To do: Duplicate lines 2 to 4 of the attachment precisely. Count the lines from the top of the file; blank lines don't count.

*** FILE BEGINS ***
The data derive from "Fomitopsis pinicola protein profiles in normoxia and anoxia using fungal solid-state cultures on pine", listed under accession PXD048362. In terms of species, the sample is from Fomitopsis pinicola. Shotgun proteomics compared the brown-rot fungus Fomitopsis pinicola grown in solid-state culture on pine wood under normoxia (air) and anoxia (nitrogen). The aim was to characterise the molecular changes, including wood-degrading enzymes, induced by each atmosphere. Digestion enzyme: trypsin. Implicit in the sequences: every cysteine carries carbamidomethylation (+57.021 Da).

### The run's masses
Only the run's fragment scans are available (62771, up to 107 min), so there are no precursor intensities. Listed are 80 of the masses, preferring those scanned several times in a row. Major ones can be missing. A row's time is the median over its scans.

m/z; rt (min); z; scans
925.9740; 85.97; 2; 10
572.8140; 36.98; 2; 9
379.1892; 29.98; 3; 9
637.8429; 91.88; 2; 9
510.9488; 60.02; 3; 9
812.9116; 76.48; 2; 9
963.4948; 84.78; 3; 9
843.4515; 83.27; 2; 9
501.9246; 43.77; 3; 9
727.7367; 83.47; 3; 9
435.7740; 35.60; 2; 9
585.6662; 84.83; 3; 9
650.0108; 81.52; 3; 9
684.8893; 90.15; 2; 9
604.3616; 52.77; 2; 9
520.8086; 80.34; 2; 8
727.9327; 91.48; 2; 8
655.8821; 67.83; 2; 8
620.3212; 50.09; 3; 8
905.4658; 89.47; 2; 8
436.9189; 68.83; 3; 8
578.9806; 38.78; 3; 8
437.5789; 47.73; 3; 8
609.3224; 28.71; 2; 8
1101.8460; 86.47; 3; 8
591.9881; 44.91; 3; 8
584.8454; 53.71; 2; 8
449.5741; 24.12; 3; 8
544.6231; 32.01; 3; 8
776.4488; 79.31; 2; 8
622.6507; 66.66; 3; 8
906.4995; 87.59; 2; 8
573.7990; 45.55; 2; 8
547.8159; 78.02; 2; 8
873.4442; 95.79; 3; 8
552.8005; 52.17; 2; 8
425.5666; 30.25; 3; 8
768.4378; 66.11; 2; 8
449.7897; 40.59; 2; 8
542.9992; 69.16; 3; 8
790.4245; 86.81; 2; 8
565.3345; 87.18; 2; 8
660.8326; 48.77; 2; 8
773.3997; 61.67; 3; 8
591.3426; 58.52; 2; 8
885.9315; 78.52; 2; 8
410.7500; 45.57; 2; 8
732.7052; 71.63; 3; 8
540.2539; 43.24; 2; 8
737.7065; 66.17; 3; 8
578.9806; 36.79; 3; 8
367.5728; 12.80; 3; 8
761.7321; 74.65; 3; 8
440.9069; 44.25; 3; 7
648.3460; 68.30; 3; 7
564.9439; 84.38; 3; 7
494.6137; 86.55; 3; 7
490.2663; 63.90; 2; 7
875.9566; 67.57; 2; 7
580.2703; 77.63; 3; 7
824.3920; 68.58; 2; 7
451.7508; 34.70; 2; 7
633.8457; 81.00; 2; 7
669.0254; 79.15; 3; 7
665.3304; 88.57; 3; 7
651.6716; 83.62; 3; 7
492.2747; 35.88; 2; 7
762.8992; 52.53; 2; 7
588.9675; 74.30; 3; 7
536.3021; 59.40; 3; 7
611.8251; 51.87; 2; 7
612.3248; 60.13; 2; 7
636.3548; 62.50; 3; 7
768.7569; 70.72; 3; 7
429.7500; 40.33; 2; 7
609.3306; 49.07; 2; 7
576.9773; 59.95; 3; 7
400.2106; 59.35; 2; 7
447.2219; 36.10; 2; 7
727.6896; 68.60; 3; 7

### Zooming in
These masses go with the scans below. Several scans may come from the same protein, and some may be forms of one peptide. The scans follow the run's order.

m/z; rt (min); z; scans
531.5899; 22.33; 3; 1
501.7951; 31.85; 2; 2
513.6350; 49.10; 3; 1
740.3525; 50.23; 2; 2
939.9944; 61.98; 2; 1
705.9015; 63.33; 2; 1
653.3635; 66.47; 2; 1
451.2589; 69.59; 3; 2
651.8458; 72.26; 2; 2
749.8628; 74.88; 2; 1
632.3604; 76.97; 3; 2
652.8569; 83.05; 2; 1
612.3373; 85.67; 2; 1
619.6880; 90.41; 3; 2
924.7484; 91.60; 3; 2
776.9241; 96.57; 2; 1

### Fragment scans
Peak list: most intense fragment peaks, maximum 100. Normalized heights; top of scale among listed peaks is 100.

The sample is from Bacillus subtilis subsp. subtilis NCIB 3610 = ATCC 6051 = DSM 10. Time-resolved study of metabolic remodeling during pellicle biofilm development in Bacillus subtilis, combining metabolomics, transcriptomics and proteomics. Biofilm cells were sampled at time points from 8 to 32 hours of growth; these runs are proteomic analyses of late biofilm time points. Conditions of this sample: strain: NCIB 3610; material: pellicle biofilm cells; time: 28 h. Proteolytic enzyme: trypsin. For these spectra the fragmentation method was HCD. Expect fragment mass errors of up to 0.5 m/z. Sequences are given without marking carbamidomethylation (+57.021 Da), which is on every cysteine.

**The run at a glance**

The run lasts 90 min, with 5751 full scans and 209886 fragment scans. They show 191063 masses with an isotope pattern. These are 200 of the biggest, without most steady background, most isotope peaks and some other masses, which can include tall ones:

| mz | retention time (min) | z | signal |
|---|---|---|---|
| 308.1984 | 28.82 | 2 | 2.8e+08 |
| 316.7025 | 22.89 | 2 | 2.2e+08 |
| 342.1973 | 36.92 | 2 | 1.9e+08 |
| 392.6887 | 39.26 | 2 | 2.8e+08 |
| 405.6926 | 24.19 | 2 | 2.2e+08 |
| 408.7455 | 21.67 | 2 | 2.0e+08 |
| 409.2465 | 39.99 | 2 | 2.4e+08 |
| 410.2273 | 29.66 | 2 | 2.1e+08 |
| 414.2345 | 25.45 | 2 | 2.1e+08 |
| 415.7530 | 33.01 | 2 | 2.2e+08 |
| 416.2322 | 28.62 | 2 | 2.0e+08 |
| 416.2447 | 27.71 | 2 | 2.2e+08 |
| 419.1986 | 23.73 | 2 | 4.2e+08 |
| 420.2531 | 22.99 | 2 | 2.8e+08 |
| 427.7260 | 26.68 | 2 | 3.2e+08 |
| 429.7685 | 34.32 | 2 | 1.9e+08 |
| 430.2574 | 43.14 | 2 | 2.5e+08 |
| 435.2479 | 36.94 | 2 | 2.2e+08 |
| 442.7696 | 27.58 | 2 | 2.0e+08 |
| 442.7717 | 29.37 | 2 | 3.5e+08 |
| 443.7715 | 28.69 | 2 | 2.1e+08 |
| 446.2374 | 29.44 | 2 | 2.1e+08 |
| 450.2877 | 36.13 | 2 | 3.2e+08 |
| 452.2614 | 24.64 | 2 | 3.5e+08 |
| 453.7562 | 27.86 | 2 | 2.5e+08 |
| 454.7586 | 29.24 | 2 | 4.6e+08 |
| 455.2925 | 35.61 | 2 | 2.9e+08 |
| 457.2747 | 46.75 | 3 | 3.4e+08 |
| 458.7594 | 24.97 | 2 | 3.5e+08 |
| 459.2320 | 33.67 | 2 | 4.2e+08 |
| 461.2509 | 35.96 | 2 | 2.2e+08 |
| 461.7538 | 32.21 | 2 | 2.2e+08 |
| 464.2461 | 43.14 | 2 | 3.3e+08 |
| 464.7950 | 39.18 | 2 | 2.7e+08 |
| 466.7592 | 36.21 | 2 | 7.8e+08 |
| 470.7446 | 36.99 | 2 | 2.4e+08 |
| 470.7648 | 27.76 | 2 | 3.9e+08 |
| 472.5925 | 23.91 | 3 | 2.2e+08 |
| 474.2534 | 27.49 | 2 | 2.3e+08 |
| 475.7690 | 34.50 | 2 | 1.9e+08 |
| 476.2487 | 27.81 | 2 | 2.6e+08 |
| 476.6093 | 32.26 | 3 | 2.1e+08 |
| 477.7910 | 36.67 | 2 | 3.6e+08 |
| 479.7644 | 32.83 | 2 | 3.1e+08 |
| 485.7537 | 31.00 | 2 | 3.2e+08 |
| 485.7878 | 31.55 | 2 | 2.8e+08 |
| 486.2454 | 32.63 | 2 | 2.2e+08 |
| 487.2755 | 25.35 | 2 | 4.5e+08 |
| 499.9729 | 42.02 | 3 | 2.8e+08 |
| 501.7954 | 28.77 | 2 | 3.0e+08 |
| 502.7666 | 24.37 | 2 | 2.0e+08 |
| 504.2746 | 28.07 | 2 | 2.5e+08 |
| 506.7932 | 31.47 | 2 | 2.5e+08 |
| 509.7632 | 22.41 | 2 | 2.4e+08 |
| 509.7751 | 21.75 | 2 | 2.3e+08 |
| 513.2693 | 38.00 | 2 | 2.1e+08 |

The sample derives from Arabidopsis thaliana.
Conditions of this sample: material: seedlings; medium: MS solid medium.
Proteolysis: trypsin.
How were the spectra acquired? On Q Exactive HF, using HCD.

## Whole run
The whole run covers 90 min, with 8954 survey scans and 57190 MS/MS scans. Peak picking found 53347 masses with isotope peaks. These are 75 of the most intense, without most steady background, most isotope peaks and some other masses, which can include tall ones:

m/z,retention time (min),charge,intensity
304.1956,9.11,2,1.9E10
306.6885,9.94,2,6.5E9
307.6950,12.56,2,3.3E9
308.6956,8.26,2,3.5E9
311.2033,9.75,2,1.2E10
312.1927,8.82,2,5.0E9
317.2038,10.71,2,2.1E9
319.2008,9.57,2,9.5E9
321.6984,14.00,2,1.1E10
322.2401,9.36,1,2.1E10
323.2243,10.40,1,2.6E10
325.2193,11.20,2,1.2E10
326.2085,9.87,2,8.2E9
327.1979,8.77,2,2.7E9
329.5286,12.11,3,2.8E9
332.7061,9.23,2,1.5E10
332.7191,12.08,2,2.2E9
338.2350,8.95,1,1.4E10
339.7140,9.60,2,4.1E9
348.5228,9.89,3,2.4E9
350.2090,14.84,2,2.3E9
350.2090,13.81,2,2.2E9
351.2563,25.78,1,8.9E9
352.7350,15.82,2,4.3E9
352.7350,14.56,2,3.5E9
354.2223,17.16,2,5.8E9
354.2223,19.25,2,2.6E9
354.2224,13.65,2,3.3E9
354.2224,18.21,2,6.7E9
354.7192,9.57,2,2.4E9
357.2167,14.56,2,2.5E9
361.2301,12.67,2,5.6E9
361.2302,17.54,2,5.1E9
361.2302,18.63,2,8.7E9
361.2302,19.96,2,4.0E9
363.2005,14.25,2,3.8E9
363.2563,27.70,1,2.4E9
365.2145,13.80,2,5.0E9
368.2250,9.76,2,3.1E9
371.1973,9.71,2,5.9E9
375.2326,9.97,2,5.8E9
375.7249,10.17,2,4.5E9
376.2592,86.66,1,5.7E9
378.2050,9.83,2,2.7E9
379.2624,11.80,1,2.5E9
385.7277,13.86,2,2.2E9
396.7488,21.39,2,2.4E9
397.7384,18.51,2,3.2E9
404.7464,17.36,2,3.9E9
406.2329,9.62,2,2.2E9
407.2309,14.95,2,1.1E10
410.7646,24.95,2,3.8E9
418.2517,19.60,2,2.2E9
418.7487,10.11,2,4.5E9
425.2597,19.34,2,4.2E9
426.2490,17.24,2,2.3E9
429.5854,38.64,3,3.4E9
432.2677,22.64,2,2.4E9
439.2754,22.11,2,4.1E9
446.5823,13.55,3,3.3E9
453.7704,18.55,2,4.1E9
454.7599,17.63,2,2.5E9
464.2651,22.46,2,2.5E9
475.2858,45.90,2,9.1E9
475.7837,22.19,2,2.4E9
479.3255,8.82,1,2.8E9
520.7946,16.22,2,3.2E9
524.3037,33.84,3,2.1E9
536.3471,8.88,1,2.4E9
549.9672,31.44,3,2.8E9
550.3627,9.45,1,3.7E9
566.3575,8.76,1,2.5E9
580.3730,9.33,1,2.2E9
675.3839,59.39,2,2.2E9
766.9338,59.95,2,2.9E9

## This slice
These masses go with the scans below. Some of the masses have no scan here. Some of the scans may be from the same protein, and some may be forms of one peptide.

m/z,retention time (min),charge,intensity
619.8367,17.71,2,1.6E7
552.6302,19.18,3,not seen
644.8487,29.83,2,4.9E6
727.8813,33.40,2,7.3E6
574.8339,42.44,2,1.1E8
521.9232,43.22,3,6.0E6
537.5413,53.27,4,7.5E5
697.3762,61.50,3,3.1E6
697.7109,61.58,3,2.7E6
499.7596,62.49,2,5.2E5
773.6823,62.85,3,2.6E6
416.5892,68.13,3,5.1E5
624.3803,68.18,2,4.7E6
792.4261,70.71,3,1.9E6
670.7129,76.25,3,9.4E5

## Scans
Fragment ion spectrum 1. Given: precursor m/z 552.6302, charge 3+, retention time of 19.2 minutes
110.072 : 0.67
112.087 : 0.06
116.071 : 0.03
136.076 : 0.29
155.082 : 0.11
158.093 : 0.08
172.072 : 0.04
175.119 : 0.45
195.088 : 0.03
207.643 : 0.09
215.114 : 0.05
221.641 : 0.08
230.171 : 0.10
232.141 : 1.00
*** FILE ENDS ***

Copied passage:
### The run's masses
Only the run's fragment scans are available (62771, up to 107 min), so there are no precursor intensities. Listed are 80 of the masses, preferring those scanned several times in a row. Major ones can be missing. A row's time is the median over its scans.

m/z; rt (min); z; scans